Noise Induced Hearing Loss (NIHL)
Leading trade union GMB has secured £3,500 in compensation for a member who suffered from noise induced hearing loss (NIHL) after working at Alcoa Extruded Products (UK) Ltd, of Banbury, Oxfordshire. Mr Stuart Capell, aged 61, from Banbury, brought his claim after realising that his hearing had become impaired. His claim was handled by personal injury specialists Thompsons Solicitors.
Mr Capell was employed as an extrusion operative from 1974 until 2005. He initially started in the re-melt department and then moved to the extrusion department in 1975 working on the presses.
Excessive noise at work and no protection
Stuart Capell explains: "Despite the excessive noise which came from the presses and the surrounding machinery, I wasn't provided with any protection from Alcoa until the mid 80s. I realised something was wrong in November 2005, after a medical. Sadly I wasn't aware of the long term damage this could cause and I now suffer from noise induced hearing loss which affects my day to day life."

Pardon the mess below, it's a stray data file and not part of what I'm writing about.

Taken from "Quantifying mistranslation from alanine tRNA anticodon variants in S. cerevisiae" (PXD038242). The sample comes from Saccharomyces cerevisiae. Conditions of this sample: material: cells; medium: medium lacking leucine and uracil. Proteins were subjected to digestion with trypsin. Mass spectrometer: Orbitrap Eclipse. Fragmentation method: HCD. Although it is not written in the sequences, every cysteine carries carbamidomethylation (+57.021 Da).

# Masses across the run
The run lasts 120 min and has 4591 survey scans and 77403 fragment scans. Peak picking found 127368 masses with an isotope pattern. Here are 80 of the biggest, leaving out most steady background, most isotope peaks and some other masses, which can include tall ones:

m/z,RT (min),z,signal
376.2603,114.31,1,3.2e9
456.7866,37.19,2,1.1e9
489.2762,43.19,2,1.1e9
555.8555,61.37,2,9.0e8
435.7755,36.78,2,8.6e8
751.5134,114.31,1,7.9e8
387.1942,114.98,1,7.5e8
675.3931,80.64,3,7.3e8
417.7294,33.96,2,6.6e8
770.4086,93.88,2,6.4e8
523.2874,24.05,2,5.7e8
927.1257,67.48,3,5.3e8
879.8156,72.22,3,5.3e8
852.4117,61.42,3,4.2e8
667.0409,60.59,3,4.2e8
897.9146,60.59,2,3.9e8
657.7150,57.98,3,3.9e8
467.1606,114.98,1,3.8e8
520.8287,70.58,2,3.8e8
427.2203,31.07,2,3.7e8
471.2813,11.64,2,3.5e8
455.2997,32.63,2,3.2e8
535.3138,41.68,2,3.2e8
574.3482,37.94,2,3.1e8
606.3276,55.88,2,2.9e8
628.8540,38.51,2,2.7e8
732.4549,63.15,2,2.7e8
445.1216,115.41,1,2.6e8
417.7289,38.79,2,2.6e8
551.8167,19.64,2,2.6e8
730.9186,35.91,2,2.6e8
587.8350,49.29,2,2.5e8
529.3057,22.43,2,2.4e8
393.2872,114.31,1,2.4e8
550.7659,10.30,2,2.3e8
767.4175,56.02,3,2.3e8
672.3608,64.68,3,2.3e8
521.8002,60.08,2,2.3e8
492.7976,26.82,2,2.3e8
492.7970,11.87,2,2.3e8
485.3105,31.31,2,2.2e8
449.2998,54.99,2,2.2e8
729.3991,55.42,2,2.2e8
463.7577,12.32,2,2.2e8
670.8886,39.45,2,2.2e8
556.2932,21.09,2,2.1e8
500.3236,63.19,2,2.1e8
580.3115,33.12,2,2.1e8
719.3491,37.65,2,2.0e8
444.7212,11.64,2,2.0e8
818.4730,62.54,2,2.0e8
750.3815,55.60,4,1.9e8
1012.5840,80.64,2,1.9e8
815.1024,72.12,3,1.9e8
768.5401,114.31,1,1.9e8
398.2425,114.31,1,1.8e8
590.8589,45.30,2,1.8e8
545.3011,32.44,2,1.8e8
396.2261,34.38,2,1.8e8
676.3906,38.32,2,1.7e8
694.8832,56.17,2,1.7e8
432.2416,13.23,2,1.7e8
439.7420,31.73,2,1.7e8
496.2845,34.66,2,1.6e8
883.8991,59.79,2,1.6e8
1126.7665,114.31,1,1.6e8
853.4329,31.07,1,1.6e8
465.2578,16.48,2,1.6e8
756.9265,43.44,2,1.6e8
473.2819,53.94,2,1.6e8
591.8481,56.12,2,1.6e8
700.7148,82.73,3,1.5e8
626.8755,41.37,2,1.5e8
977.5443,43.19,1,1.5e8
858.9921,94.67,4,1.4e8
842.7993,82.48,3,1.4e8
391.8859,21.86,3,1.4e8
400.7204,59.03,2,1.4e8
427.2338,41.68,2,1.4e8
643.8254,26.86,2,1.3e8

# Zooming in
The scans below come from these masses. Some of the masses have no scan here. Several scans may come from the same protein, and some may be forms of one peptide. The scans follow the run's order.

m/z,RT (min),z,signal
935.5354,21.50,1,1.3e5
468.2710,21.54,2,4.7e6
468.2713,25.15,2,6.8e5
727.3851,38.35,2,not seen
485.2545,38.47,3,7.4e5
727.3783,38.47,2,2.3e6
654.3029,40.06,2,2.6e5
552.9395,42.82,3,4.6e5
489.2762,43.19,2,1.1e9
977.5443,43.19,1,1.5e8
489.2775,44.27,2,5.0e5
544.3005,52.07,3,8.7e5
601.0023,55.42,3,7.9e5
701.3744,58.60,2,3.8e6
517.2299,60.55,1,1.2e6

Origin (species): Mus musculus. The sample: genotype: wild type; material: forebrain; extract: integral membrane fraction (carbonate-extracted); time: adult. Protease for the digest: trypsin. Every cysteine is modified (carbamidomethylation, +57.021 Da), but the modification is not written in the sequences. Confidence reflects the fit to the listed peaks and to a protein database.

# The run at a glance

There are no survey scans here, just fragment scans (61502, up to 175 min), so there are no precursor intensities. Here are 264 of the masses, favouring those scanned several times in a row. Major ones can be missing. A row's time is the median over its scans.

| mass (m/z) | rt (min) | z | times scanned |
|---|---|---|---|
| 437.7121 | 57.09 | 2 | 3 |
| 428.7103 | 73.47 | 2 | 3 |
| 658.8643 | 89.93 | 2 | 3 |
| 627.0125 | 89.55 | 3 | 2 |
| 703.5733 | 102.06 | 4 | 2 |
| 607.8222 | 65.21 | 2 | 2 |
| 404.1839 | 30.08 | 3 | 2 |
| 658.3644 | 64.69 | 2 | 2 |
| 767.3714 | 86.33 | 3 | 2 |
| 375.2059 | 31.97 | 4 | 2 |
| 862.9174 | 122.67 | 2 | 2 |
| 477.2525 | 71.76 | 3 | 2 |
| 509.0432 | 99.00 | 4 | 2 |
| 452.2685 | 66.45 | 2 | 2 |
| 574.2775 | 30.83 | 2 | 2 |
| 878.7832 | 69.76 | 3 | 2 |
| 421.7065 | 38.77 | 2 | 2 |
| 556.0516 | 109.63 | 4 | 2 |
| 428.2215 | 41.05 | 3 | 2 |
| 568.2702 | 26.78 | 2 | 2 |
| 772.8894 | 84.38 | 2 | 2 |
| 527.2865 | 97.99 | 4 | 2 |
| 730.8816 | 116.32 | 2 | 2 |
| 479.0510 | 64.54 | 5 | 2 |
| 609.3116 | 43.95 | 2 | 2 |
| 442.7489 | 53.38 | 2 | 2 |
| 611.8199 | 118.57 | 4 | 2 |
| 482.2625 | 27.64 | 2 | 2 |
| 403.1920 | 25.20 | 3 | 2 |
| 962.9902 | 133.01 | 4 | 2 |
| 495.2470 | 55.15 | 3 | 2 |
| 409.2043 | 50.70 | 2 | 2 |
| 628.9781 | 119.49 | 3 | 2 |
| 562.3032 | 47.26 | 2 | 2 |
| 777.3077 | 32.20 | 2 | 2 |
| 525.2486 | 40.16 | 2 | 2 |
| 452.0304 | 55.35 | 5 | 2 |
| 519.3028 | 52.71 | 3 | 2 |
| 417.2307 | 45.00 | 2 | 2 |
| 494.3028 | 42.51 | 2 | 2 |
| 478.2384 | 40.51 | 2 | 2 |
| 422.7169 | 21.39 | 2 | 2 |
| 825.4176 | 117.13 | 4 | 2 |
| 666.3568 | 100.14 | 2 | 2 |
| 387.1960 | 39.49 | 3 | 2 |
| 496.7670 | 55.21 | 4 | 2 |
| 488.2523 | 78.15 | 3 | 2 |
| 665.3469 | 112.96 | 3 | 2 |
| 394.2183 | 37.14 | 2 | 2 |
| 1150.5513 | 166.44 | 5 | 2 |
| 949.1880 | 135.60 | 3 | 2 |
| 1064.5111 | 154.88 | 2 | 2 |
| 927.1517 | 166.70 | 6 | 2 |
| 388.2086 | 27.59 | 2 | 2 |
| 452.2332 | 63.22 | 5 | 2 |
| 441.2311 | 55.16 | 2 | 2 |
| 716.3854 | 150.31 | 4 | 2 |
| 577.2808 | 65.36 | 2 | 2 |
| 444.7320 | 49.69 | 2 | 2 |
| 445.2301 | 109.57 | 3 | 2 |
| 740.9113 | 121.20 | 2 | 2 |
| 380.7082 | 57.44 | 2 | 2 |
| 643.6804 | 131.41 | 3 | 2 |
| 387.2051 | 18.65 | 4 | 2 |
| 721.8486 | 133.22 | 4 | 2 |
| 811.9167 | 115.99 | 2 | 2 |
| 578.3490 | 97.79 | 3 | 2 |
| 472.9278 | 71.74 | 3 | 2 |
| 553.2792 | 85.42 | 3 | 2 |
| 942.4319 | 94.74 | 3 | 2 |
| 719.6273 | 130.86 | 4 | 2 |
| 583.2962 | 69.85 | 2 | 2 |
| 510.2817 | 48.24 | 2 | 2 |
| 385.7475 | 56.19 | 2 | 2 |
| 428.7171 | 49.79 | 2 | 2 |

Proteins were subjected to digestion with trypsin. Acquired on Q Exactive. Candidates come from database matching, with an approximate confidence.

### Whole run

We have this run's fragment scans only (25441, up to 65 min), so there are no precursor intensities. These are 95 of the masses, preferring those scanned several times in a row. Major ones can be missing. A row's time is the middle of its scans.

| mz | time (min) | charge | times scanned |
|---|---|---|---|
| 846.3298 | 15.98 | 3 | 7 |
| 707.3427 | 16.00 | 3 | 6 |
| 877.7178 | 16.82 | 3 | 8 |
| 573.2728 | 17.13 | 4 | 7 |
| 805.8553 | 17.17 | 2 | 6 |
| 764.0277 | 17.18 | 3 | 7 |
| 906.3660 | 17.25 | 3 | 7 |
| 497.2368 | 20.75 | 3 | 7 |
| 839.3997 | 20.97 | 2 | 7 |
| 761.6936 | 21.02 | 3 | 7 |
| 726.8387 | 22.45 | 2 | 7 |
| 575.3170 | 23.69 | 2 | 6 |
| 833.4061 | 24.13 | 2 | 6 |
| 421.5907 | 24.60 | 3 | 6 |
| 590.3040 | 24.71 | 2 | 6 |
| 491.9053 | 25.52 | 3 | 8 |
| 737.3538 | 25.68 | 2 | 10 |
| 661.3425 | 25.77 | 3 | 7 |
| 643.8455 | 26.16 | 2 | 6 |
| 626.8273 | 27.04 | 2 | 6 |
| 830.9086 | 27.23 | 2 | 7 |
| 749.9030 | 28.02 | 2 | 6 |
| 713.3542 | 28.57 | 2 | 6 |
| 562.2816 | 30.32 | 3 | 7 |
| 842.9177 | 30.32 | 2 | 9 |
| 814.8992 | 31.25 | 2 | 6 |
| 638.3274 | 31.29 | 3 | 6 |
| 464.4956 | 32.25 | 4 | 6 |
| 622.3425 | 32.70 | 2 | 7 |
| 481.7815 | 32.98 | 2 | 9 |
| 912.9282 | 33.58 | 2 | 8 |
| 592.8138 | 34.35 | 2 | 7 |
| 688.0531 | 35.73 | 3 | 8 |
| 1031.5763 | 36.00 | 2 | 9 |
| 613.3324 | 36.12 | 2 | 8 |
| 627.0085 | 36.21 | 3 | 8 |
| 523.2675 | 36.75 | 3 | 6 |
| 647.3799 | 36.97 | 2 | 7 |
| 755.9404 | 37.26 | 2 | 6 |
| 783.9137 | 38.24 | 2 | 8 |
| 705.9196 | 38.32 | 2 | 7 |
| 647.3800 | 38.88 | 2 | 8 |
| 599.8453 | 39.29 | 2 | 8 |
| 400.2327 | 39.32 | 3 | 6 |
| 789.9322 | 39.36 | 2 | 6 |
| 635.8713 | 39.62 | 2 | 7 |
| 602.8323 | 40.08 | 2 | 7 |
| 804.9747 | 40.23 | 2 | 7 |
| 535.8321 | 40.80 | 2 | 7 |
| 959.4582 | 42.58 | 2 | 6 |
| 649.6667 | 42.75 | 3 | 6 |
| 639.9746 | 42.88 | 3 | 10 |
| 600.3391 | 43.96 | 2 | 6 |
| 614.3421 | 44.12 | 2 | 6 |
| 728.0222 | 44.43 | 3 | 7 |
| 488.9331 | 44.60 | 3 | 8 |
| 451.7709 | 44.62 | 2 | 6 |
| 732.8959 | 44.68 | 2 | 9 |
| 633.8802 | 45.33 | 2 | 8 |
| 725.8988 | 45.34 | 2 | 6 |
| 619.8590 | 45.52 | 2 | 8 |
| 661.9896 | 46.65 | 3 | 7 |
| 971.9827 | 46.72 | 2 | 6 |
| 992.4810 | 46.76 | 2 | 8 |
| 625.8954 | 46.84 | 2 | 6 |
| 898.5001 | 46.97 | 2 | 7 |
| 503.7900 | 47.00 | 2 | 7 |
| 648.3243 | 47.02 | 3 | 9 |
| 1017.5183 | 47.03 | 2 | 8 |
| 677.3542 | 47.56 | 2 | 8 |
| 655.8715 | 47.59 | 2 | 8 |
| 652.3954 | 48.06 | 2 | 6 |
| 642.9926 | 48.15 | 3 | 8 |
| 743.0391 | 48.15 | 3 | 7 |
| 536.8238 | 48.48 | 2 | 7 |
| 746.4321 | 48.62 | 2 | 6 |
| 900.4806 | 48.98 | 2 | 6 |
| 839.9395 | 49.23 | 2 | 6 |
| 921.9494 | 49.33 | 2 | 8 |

Andrea Austin from GMB, comments: "Stuart Capell is the latest victim whose hearing has been impaired for the rest of his life. Employers have been required to control noise at work for decades, and deafness has long been one of Britain's most serious occupational diseases. The latest Control of Noise at Work Regulations came into effect in April 2006. We would urge other members to come forward if they have experienced similar hearing problems as a result of noise at work."
Representing Stuart Capell, Victoria Kingscote from Thompsons Solicitors explains: "Noise remains one of the most underestimated workplace risks. Employees shouldn't see deafness as 'just one of those things'; it is usually caused - as in Stuart Capell's case - by an employer failing to provide suitable equipment and - as Stuart has learnt to his cost - has long term consequences.”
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